The claim that negative rights promote freedom is limited. It is not the case, as is sometimes implied by Libertarians, that negative rights are simply the absence of coercion. Every right, positive and negative, is, to some degree, a constraint on some party’s freedom. My right to choose and practice a religion limits your right to engage in conduct that limits me in this. Your right to free movement, as they say, ends where my nose begins. Perhaps, more importantly, and as Shue highlights, such rights depend on enforcement. Some entity, typically the State, is obliged to promote and protect my right and, in the case of violation, to act to rectify the situation. This is no trivial obligation. It implies coercion – both in the sense of using force against violations and in the sense that some party must act to ensure the right in much the same way as is derided in positive rights. As I described in a previous post the unlimited right to property – a definitively “negative” right – is a form of profound limitation on freedom. Its enforcement is consequently highly demanding. It is no coincidence that modern policing and modern property rights were born around the same time.

Shue also points out that the distinction between negative and positive rights is more than a little muddled. What appears on the face of it to be a positive right can often contain a distinctly negative component. He provides an example of this with the right to subsistence. Fulfilling such a right might involve non-interference by some party. He illustrates this by describing a region that depends on local farms for their food. Someone who buys up all of the farms and decides to grow something else (say, tulips for export) threatens the ability for the locals to feed themselves and thus violates their right. The prospective tulip merchant might be seen as being under a duty to not interfere with this subsistence arrangement. This is a far cry from seeing subsistence rights as the obligation of someone to provide food to others – it might simply require an action to be not taken where it may threaten the right.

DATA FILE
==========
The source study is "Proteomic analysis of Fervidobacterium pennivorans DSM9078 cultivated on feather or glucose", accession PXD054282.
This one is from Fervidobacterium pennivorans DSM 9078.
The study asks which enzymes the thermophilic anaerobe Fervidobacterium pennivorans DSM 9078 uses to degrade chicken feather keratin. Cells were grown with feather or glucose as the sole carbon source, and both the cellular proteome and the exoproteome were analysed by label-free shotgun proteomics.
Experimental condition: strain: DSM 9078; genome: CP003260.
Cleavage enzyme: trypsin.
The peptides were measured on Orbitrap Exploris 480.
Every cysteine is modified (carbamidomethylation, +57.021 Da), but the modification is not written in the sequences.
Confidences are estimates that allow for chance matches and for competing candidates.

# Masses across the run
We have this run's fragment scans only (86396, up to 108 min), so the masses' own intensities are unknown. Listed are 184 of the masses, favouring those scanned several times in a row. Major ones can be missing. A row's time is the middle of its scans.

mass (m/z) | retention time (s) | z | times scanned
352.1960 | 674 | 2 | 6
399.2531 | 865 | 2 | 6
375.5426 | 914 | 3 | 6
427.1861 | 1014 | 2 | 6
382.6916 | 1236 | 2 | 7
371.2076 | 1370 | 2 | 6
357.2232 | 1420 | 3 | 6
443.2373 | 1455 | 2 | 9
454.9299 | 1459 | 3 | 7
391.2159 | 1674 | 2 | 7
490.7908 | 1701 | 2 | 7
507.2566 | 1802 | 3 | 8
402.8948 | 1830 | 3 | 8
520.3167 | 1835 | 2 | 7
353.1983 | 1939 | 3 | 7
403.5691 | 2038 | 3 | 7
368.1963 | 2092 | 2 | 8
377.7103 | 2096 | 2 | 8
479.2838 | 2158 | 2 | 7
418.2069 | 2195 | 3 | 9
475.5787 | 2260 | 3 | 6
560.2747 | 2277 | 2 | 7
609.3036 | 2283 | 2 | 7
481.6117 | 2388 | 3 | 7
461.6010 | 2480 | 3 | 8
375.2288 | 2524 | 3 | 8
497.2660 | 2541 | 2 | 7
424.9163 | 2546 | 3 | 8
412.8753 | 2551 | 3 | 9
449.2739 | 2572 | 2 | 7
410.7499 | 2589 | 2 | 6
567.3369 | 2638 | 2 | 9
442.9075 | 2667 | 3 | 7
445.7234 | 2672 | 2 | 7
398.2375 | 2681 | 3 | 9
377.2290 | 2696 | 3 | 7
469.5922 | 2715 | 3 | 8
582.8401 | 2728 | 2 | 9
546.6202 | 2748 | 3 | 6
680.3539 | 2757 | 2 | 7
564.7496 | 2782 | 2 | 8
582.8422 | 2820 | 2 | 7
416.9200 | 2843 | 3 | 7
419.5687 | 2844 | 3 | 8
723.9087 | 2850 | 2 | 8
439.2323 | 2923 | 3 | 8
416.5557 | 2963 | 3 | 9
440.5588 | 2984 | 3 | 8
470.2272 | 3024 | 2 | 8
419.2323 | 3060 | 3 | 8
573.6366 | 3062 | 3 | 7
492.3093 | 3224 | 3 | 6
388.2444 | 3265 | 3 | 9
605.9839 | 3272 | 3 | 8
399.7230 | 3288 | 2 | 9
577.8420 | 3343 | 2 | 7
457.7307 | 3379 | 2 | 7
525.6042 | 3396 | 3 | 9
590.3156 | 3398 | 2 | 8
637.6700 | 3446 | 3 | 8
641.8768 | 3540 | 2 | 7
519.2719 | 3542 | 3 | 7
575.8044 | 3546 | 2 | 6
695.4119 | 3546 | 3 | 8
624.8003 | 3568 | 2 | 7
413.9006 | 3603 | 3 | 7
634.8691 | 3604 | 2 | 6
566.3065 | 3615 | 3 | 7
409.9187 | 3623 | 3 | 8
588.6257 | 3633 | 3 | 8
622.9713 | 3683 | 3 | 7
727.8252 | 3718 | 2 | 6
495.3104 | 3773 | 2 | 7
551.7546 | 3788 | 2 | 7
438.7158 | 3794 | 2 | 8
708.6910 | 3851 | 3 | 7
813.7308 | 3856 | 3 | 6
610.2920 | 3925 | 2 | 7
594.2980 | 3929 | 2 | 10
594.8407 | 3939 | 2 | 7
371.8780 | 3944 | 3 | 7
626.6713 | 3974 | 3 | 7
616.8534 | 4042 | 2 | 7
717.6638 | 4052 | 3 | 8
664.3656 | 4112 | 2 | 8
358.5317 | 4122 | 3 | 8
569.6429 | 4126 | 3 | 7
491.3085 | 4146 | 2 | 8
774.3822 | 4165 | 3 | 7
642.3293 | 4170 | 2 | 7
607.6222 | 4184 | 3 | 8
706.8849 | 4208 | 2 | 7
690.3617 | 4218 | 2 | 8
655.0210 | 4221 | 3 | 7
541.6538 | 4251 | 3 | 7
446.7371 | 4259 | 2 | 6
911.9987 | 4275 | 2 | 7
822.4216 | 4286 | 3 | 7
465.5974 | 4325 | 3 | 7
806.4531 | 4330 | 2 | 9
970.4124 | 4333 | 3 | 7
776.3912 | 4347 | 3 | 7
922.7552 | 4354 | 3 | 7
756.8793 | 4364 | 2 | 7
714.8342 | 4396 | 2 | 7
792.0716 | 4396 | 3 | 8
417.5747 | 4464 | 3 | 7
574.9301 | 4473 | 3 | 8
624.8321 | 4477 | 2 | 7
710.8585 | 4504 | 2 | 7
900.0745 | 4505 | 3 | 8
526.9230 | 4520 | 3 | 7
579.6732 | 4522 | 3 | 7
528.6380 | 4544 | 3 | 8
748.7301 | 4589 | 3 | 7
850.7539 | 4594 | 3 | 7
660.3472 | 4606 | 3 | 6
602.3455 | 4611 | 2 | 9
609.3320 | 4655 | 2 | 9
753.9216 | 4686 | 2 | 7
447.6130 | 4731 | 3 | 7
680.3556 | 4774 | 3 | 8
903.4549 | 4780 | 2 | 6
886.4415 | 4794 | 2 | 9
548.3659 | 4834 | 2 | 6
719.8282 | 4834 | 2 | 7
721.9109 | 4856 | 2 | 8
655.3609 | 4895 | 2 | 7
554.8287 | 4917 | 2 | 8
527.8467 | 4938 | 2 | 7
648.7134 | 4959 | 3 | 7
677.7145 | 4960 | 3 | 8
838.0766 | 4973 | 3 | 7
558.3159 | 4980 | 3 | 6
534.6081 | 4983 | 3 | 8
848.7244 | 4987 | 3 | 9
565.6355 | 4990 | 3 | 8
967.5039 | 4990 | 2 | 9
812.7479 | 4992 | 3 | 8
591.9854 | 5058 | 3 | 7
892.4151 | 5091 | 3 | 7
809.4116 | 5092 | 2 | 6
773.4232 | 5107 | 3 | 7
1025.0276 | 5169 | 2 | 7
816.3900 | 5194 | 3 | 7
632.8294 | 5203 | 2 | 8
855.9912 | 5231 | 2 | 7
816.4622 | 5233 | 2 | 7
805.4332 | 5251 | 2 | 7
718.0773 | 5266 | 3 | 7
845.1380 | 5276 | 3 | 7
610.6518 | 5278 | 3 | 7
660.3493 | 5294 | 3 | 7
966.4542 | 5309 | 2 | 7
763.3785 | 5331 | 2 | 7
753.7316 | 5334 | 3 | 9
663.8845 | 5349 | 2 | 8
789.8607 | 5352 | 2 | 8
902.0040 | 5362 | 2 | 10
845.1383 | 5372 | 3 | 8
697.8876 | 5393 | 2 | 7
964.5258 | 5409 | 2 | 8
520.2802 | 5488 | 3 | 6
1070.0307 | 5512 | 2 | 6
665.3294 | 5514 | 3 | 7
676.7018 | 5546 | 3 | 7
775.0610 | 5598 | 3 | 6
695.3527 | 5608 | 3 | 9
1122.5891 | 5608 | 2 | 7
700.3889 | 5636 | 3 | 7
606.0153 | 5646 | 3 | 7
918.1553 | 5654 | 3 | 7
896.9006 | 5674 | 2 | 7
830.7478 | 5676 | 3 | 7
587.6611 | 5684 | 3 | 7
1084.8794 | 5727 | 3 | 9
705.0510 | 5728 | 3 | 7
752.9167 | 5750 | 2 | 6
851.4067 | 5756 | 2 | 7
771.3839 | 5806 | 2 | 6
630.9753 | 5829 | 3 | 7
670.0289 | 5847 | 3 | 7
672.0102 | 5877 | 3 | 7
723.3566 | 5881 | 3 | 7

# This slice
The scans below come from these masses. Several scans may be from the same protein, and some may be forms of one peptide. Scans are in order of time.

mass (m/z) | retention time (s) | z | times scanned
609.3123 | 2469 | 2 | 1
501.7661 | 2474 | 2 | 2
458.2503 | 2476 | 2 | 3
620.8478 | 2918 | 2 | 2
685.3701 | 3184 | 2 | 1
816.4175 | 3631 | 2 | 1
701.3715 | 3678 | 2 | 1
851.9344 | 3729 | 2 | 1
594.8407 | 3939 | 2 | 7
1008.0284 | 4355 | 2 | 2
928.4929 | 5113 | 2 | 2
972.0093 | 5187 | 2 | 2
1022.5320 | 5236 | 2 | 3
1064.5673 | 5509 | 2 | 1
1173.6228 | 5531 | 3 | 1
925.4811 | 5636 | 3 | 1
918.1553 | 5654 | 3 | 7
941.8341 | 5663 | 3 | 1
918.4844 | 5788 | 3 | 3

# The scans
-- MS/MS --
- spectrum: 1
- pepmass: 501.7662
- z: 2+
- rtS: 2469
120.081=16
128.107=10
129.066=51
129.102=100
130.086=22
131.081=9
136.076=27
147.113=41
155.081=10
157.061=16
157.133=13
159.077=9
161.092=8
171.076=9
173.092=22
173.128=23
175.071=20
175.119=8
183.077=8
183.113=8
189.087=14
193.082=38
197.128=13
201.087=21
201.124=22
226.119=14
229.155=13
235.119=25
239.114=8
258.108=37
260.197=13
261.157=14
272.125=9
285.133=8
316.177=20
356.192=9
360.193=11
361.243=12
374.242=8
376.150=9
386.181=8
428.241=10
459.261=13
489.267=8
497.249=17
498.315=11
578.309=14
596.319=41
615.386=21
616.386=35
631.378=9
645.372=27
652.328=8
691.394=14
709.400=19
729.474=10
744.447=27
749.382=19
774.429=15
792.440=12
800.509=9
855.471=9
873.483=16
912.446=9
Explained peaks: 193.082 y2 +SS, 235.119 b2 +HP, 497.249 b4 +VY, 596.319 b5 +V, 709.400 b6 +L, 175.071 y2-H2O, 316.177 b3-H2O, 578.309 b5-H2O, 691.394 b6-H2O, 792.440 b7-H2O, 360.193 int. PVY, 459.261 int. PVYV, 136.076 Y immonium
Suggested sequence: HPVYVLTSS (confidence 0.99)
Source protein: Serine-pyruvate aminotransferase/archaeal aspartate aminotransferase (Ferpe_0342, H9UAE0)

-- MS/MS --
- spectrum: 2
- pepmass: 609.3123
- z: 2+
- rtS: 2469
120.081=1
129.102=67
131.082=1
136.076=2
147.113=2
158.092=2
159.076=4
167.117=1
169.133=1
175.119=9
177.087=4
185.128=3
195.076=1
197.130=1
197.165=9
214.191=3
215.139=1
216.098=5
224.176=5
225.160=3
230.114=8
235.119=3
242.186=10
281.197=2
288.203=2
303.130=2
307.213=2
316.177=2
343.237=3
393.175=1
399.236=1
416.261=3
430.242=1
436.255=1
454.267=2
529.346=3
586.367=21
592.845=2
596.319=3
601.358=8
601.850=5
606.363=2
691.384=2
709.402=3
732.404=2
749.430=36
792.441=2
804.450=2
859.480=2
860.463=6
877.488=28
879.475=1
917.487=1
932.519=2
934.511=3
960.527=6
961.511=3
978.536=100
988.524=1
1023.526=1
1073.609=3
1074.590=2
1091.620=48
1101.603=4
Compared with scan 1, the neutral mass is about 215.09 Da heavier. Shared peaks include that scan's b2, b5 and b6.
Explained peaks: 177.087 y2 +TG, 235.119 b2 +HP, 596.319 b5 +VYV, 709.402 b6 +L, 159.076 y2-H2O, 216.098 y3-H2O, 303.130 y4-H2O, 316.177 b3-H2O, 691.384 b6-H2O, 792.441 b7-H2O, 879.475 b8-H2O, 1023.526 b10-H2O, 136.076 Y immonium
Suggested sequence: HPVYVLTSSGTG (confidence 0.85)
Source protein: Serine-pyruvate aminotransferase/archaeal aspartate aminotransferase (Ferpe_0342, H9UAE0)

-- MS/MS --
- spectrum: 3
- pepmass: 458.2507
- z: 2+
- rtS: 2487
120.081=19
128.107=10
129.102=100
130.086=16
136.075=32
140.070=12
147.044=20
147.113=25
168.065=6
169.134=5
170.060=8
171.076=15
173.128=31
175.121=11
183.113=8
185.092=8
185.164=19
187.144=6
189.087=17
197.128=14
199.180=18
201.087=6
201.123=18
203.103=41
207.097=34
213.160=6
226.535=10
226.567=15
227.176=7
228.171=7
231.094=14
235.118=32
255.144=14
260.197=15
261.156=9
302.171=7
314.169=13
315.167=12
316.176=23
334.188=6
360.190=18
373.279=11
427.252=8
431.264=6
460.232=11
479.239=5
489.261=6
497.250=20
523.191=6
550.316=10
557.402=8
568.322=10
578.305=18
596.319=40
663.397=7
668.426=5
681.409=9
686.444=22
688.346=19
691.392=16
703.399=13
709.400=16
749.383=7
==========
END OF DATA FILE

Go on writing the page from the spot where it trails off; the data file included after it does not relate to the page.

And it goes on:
Such examples aside, we can say something in defence of positive rights – the requirement of actions by others in order to meet the demands of rights. We exist in deeply connected social structures that we cannot reasonably opt out of. To be sure, we might be able to move to a different society (with difficulty), but societies are similarly interdependent and we are unlikely to escape this bond in this way. We might, at a stretch, find a society that is uniquely detached from all of this, but I doubt that most would find the idea appealing (Exhibit A: North Korea). Libertarianism, and its economic lovechild, globalised neoliberalism, has ironically made this interdependence dramatically truer than ever before. Of course, it has allowed the wealthiest to “opt out” but this means nothing more than that they receive the benefits of that come from the social structure without being held to their obligations within it. In other words, they have simply enhanced their own benefit at the expense of the rights of others. Positive rights, in such a context, are protections to ensure that these all-encompassing social structures deliver the most important things to all people prior to delivering other, less important, things. They provide constraints on the use of social resource to ensure their fair use. The Libertarian objection is that when positive rights are claimed people are “forced” to do things for others. This is, at best, disingenuous. In market societies we all (well, most of us, at least) must do things for others in order to have our own needs met – this is the very basis of the notion of “work” and “exchange” on which the whole neoliberal project rests. Often this requires many people to do things that they really do not want to do under terms that are quite objectionable. “Natural” labour markets create significant disparities of burden and benefit, and positive rights are an important correction to and protection from this. By contrast, I challenge anyone to find a person working for the British National Health Service (The UK’s universal healthcare system) that is “coerced” to do that job in a way that a free labour market would not do.